Thursday, February 21, 2019
When Phyllis Schlafly crusaded against the Equal Rights Amendmentin the 1970s as a threat to all-American motherhood, she handed out freshly baked bread and apple pie to state legislators. She warned of a dystopian post-E.R.A. future of women forced to enlist in the military, gay marriage, unisex toilets everywhere and homemakers driven into the workplace by husbands free to abandon them.
The E.R.A., which had been sailing to ratification, failed. Yet gay marriage is now the law. Women in the military see combat, although women are not required to register for the draft. Six women — so far — are running for president. A record-shattering number of women have claimed seats in Congress. And the percentage of prime-working-age women participating in the labor force has soared from 51 percent in 1972, when Congress passed the E.R.A., to more than 75 percent last year.***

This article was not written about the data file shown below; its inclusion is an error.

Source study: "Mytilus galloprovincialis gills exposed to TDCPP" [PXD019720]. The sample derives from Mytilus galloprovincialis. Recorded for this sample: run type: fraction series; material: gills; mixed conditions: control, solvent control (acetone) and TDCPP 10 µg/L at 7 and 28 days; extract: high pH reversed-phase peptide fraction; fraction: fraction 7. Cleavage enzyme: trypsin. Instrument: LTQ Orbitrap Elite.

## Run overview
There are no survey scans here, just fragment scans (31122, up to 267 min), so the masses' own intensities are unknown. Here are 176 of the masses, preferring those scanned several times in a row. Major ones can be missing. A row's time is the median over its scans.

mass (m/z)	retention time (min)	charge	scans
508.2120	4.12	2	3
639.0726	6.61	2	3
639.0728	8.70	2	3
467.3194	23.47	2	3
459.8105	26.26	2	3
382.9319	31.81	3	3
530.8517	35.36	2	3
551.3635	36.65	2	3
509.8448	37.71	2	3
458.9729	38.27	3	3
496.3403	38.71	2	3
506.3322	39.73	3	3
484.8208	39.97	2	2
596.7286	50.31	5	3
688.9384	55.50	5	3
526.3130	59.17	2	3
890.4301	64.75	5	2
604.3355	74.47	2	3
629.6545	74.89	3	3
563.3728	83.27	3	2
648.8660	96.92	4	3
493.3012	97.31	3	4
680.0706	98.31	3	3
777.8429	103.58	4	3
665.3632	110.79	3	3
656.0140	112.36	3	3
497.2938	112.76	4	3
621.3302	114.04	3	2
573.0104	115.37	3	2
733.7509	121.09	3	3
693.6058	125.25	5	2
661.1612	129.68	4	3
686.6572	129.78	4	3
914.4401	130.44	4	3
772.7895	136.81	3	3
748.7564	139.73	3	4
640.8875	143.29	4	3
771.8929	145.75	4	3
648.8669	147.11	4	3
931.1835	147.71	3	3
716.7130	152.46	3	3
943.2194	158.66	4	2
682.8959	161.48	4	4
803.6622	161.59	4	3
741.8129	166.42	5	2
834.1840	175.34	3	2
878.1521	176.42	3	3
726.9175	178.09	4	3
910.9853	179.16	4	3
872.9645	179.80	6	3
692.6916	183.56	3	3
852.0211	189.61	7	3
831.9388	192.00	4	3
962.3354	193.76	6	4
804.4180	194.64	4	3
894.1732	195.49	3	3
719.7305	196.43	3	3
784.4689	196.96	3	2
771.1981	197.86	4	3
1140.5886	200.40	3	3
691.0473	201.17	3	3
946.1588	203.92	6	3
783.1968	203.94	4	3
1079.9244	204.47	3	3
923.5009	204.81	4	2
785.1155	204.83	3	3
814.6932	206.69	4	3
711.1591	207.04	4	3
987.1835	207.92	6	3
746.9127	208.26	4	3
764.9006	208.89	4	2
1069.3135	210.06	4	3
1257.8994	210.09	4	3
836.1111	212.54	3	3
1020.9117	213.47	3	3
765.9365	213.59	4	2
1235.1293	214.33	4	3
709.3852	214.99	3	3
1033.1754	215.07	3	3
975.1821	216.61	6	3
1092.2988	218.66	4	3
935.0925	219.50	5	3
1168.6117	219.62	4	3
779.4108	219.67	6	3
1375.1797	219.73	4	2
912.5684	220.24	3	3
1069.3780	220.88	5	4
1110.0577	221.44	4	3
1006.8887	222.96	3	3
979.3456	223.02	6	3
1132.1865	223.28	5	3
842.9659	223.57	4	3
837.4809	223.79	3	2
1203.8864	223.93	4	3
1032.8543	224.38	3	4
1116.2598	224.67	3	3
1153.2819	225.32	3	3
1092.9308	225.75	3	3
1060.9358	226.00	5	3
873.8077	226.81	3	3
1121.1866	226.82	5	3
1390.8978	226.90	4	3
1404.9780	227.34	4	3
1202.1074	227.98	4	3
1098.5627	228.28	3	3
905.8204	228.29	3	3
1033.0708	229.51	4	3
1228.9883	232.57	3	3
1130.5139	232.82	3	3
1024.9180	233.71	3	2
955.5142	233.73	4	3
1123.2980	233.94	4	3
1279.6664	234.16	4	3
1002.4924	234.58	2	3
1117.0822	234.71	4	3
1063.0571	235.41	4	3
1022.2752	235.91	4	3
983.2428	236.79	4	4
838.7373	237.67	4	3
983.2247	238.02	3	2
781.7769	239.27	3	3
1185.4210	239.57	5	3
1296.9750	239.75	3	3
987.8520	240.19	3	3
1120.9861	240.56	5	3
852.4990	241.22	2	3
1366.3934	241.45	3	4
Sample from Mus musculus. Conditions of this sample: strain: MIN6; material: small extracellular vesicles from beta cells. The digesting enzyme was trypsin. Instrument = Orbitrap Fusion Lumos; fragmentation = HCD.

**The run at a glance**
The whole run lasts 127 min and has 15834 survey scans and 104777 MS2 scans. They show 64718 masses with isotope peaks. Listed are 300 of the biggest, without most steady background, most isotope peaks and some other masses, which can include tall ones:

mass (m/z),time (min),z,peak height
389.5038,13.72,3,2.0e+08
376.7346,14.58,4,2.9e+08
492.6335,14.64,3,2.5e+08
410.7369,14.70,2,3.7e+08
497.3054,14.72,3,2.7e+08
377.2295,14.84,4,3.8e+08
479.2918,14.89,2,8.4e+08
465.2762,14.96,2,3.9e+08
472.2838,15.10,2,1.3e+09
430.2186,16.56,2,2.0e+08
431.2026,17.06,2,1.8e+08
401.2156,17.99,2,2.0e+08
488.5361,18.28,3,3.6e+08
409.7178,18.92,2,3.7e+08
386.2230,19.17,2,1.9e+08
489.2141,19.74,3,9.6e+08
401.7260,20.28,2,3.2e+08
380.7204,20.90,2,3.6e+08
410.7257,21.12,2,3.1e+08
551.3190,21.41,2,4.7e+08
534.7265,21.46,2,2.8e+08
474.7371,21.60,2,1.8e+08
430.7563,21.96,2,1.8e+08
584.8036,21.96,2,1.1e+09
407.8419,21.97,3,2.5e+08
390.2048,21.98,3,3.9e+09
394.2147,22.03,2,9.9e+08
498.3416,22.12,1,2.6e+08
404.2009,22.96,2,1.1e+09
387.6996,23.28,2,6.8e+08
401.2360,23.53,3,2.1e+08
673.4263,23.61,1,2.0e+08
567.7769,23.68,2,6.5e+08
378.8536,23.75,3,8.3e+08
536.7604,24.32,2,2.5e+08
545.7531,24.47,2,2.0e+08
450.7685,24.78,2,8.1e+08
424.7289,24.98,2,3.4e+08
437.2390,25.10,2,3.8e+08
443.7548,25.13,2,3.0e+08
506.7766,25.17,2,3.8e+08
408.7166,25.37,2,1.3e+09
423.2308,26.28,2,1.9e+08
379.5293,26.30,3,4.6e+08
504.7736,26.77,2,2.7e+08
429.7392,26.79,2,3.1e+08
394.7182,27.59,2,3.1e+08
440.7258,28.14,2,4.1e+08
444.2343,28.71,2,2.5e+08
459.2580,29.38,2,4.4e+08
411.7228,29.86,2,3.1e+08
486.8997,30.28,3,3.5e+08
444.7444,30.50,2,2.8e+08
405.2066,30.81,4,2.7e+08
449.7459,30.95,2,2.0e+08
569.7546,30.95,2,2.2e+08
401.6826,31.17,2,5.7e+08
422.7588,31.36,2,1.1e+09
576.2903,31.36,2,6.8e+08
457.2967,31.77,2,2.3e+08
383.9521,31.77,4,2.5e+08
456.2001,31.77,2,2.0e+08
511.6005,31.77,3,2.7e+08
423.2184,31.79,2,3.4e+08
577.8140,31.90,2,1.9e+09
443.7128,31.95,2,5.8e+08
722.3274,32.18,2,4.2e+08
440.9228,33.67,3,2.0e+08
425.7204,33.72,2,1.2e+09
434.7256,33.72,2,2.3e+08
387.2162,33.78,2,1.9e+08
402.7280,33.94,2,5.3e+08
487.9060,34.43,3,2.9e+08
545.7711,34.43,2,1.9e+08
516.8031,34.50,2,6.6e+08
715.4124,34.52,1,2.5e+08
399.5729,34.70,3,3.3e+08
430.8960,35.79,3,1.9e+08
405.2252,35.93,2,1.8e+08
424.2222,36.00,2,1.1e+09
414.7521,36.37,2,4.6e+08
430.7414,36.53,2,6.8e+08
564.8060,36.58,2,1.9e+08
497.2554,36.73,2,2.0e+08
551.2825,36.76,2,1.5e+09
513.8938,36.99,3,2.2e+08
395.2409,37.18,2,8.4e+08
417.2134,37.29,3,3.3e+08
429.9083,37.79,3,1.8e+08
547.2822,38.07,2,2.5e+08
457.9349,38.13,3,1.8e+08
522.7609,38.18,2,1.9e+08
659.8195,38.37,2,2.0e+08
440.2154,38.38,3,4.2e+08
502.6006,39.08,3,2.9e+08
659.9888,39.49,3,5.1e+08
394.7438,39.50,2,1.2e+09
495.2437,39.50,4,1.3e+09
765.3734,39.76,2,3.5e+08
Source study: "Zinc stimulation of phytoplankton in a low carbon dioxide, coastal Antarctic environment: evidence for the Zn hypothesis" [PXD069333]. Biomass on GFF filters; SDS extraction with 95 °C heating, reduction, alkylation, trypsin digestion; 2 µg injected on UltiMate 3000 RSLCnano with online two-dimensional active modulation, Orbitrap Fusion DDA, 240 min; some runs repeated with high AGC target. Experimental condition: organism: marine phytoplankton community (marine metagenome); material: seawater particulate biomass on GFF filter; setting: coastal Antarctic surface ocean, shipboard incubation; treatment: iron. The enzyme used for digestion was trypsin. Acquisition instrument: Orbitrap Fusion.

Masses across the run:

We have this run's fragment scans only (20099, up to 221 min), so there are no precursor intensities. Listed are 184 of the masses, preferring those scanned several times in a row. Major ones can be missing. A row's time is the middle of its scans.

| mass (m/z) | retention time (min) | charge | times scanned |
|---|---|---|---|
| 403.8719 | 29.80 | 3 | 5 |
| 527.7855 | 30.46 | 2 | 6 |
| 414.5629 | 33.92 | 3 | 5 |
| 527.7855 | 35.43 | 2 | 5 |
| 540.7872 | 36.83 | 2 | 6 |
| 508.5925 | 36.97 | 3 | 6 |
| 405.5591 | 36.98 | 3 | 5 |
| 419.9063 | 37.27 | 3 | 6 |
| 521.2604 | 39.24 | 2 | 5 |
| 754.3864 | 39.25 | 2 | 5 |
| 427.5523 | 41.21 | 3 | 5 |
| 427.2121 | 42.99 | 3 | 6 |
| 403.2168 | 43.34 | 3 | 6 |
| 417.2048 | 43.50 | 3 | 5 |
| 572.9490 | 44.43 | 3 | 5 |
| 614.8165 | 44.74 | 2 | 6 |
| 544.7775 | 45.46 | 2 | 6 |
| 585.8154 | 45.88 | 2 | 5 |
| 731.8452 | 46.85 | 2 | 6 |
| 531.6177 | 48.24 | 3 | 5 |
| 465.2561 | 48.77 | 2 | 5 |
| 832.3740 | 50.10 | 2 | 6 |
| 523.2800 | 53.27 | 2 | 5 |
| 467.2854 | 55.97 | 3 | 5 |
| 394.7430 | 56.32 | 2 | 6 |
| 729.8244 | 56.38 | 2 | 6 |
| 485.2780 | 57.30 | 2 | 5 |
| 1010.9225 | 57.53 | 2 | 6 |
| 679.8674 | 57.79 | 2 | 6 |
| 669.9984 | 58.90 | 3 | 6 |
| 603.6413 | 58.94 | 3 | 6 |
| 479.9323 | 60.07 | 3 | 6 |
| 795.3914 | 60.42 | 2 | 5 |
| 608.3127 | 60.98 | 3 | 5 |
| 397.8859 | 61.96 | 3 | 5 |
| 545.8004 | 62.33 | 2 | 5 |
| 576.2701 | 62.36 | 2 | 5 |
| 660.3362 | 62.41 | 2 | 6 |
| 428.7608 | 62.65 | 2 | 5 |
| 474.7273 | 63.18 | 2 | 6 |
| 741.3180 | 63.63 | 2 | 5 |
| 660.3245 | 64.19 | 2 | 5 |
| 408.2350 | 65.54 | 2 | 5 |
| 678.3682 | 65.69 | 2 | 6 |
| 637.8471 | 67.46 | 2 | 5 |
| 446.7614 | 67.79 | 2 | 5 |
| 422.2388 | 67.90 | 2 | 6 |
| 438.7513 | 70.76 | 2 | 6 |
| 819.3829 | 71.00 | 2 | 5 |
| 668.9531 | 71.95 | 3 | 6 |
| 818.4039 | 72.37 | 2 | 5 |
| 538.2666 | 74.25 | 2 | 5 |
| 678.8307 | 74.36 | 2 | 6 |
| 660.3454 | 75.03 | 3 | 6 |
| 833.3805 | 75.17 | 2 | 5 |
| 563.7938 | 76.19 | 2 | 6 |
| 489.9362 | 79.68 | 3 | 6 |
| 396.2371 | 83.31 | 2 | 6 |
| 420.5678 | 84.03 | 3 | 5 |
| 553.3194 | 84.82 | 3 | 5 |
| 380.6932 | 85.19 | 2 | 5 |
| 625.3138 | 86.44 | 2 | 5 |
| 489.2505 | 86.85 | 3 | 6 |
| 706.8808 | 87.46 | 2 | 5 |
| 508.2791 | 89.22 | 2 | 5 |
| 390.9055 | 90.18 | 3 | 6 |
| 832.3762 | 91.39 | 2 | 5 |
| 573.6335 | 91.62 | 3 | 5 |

Mrs. Schlafly may not have been able to prevent social changes that transformed the lives of American women, but she did drive a wedge between conservatives and liberals that remains today. “She was one of the early architects of class conflict as expressed through culture wars, as a way to stop the progress of the equality ideals of the professional management elite,” said Joan C. Williams, a feminist legal scholar skeptical about the usefulness of the Equal Rights Amendment. “One of the ironic messages of the E.R.A. is not to underestimate the power of ‘bathroom anxiety’ in pushing the country to the right.”